Written December 11, 2009
Beautiful, touching, funny, expertly done.
Written February 21, 2010
"The Last Station" invites us to reflect on what it means to be human. On one hand, we explore with the characters the conflict between visions of an ideal society and the concrete realities of daily living. The Tolstoys belong to the highest levels of Russian aristocracy: Leo is building a movement toward a classless society, while Sonja fears leaving behind the life she has known, should Leo's coterie convince him to change his will in a way that will overturn her life when she dies. To Leo, the movement is a way of giving social and political shape to his ideal of love, while Sonja feels that the life it is creating has lost connection with real human relationships.
"The Last Station" slowly and beautifully (with rich cinematography and music and marvelous acting by Helen Mirren and others) explores these tensions in a way that helps us feel into these tensions of life and love. This is my "best motion picture" of the year--forget the Oscar 10!
Written February 08, 2010
AO Scott - a typical death-squeamish upper-middle class New Yorker, disses the movie in the worst possible snobbish way - by stating that only pretentious snobs will lke it ("acting in bulk and literary pretension at a discount"). I read Scott, and he is a typical shallow New York upper-middleclass liberal - doesn't know what he believed/s yesterday or tomorrow, but knows what today's flavor is (feel sorry for his kids). Anyway, this movie is about death, and about how the alive elderly deal with it - the vividly alive elderly. No one wants to die, especially the passionate elderly as they confront it, and this movie shows how it is confronted through the prism of a marriage. Movie cops out a bit by throwing a lot of young sex/flesh at us, but maybe it is a necessary balance to the movie's wrinkles. Plummer and Mirren are superb - the marriage they portray is alive till the end, as all great marriages are. And great Russian scenery to boot ~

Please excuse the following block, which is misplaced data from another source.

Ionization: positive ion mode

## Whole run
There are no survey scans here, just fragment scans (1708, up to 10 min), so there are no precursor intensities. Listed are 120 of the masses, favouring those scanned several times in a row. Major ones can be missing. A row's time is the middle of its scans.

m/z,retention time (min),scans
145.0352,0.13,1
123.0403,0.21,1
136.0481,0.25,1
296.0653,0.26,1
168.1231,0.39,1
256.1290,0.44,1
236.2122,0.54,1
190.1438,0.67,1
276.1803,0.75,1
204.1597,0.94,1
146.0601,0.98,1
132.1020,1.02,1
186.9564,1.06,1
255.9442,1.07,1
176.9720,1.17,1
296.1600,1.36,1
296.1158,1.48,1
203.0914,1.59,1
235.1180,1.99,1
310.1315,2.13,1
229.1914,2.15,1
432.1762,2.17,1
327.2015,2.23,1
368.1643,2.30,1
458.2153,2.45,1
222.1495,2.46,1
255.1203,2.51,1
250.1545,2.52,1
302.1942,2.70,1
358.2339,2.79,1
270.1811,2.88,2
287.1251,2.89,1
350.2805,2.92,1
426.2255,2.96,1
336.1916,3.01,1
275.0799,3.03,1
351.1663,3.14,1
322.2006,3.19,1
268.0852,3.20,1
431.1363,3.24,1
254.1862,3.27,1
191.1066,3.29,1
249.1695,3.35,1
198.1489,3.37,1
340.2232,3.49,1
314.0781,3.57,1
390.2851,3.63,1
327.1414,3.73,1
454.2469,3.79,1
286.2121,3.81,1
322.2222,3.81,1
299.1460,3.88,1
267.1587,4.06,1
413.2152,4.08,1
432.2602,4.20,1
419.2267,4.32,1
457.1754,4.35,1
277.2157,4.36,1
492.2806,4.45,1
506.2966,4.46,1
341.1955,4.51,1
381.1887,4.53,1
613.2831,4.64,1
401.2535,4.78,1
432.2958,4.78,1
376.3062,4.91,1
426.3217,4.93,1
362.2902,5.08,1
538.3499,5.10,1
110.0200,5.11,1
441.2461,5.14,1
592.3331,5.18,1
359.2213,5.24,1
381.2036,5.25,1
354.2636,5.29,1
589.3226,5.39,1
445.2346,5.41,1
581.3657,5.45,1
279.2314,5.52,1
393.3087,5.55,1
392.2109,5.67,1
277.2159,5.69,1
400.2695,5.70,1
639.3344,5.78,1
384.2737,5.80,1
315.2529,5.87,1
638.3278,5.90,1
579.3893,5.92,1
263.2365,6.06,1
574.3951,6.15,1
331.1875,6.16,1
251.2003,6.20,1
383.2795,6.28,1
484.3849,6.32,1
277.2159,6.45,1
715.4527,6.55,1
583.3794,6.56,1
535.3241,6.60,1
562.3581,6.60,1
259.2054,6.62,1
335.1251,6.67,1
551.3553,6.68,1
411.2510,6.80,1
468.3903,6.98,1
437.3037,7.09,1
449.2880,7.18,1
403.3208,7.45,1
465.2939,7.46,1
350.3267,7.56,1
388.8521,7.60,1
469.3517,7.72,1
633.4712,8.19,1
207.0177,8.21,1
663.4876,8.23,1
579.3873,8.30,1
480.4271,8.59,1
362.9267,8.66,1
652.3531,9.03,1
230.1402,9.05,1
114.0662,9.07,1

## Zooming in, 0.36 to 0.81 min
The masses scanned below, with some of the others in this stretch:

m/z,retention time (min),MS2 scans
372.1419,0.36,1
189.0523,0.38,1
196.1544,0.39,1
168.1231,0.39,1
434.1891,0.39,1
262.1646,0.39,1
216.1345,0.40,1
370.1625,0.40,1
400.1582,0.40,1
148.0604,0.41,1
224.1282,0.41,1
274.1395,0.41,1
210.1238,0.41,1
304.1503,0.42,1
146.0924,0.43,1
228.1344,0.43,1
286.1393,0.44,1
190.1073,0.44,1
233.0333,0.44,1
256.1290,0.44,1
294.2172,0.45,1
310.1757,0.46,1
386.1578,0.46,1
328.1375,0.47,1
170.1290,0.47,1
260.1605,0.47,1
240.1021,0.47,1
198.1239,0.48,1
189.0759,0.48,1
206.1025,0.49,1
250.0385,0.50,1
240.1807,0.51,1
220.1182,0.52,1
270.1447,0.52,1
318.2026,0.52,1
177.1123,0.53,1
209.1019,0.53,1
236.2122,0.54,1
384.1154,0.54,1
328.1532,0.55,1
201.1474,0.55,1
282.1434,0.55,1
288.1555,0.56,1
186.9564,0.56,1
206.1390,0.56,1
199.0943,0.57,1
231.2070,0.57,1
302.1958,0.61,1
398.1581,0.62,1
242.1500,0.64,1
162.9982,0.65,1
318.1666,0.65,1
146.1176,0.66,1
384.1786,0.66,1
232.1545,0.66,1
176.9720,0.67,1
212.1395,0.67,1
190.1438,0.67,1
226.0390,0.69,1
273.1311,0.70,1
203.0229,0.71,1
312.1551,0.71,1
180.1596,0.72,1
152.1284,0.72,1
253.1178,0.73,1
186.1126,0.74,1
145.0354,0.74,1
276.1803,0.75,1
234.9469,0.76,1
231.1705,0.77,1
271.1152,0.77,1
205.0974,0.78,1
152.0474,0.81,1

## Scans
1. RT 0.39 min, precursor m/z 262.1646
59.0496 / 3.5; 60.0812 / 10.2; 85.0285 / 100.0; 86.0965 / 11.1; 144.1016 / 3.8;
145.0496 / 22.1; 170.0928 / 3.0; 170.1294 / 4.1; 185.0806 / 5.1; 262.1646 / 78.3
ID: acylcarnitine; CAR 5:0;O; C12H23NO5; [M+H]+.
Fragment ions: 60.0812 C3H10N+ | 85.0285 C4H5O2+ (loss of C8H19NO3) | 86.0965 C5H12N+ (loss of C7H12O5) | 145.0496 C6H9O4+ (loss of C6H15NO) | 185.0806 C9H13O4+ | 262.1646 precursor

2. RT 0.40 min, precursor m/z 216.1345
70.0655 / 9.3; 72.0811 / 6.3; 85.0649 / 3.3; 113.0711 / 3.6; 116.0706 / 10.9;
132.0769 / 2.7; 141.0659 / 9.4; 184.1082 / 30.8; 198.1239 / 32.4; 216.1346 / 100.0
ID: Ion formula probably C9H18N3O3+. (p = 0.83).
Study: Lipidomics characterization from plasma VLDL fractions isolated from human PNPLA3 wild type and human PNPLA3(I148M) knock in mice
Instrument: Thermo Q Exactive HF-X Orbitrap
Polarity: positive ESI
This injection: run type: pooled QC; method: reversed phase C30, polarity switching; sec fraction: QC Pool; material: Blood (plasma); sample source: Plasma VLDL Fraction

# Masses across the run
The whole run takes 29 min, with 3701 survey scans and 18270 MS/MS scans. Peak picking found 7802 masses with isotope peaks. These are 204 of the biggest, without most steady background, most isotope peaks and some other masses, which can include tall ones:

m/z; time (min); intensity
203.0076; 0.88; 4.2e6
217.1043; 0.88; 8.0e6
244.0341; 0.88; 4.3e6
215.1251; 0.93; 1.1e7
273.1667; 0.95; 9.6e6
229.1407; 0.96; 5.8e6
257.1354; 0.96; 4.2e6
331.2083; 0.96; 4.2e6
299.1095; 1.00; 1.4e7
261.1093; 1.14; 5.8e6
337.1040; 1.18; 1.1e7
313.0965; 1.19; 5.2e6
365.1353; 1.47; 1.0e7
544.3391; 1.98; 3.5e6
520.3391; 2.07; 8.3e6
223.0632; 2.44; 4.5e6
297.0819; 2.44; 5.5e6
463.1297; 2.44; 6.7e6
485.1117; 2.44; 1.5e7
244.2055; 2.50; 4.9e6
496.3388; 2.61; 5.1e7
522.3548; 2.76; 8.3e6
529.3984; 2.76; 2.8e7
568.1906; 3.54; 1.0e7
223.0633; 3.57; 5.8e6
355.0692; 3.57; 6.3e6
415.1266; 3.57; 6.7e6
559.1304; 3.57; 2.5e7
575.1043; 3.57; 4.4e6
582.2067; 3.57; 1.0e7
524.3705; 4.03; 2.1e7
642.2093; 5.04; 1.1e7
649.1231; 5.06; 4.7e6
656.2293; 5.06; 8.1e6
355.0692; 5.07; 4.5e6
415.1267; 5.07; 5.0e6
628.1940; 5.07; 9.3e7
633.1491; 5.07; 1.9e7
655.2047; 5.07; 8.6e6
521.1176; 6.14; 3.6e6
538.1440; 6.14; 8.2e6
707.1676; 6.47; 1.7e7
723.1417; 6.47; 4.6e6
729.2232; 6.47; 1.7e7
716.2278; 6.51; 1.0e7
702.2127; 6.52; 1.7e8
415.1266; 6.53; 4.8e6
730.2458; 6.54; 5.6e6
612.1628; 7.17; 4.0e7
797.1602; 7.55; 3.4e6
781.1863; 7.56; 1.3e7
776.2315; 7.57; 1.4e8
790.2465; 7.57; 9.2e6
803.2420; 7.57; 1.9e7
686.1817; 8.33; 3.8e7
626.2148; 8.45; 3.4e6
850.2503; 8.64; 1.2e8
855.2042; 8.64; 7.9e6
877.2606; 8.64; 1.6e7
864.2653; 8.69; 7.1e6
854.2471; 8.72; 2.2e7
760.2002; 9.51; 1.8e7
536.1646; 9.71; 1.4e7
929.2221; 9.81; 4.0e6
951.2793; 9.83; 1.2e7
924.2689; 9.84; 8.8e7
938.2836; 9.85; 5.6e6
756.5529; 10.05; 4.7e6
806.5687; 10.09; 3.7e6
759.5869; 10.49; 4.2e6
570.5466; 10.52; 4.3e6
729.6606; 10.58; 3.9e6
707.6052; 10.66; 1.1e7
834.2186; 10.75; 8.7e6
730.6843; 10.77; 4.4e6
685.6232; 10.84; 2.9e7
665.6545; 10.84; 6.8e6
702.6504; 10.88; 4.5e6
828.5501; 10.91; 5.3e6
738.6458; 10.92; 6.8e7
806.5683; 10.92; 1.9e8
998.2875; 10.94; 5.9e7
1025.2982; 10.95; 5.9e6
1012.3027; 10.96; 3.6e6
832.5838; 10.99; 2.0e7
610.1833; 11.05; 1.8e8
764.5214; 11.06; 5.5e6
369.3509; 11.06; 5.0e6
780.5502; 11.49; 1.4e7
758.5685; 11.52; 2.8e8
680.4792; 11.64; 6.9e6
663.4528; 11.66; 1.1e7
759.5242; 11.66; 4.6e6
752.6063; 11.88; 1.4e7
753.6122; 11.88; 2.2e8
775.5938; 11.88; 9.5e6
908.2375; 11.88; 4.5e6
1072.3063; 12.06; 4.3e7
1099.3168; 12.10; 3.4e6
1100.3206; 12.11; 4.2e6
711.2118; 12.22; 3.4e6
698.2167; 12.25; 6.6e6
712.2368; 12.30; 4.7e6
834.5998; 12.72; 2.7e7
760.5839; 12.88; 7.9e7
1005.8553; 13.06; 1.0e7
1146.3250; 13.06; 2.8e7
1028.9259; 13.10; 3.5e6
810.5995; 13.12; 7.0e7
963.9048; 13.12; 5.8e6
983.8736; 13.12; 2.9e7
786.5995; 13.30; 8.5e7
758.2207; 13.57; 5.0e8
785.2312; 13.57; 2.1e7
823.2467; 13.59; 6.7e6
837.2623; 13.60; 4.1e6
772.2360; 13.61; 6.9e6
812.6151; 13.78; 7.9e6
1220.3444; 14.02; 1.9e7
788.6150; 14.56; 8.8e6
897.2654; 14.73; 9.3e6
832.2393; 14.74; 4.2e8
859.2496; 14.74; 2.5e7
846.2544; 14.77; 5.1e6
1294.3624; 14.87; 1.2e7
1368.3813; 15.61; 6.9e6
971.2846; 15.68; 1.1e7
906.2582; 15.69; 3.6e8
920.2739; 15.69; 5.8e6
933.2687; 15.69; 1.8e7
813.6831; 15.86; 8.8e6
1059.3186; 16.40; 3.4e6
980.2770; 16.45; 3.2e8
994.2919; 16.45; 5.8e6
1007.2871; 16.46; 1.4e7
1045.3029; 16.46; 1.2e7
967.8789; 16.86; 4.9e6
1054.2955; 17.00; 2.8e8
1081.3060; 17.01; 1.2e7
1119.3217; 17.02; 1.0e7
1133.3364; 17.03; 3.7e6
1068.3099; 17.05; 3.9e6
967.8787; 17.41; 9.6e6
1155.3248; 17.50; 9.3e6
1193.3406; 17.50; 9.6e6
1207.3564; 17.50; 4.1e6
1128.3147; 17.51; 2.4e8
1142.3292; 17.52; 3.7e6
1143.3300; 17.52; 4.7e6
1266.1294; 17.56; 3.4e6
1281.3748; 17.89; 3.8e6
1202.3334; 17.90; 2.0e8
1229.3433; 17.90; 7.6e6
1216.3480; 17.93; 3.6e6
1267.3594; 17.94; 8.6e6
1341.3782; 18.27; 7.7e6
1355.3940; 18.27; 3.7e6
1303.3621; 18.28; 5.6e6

Written January 18, 2010
The ingredients are all here and all top quality: actors (Helen Mirren is a dream!), script, imagery - kudos to the director for pulling everything together masterfully. The film explores love in different stages- young love, lasting love, love for parents, love of ideals. And the love is used differently: as a weapon, to teach, but most importantly to live. All justify their actions with love, but they can't all be right. The Countess opines that her husband's disciples never understood a word he's ever written. It is possible to love something so much that you can misunderstand it completely - what is it really saying as opposed to what you want it to say. Or what a person really needs as opposed to what you need. The lesson is poignantly taught and this film should be hailed as an instant classic.
Written March 30, 2010
Well acted artsy movie.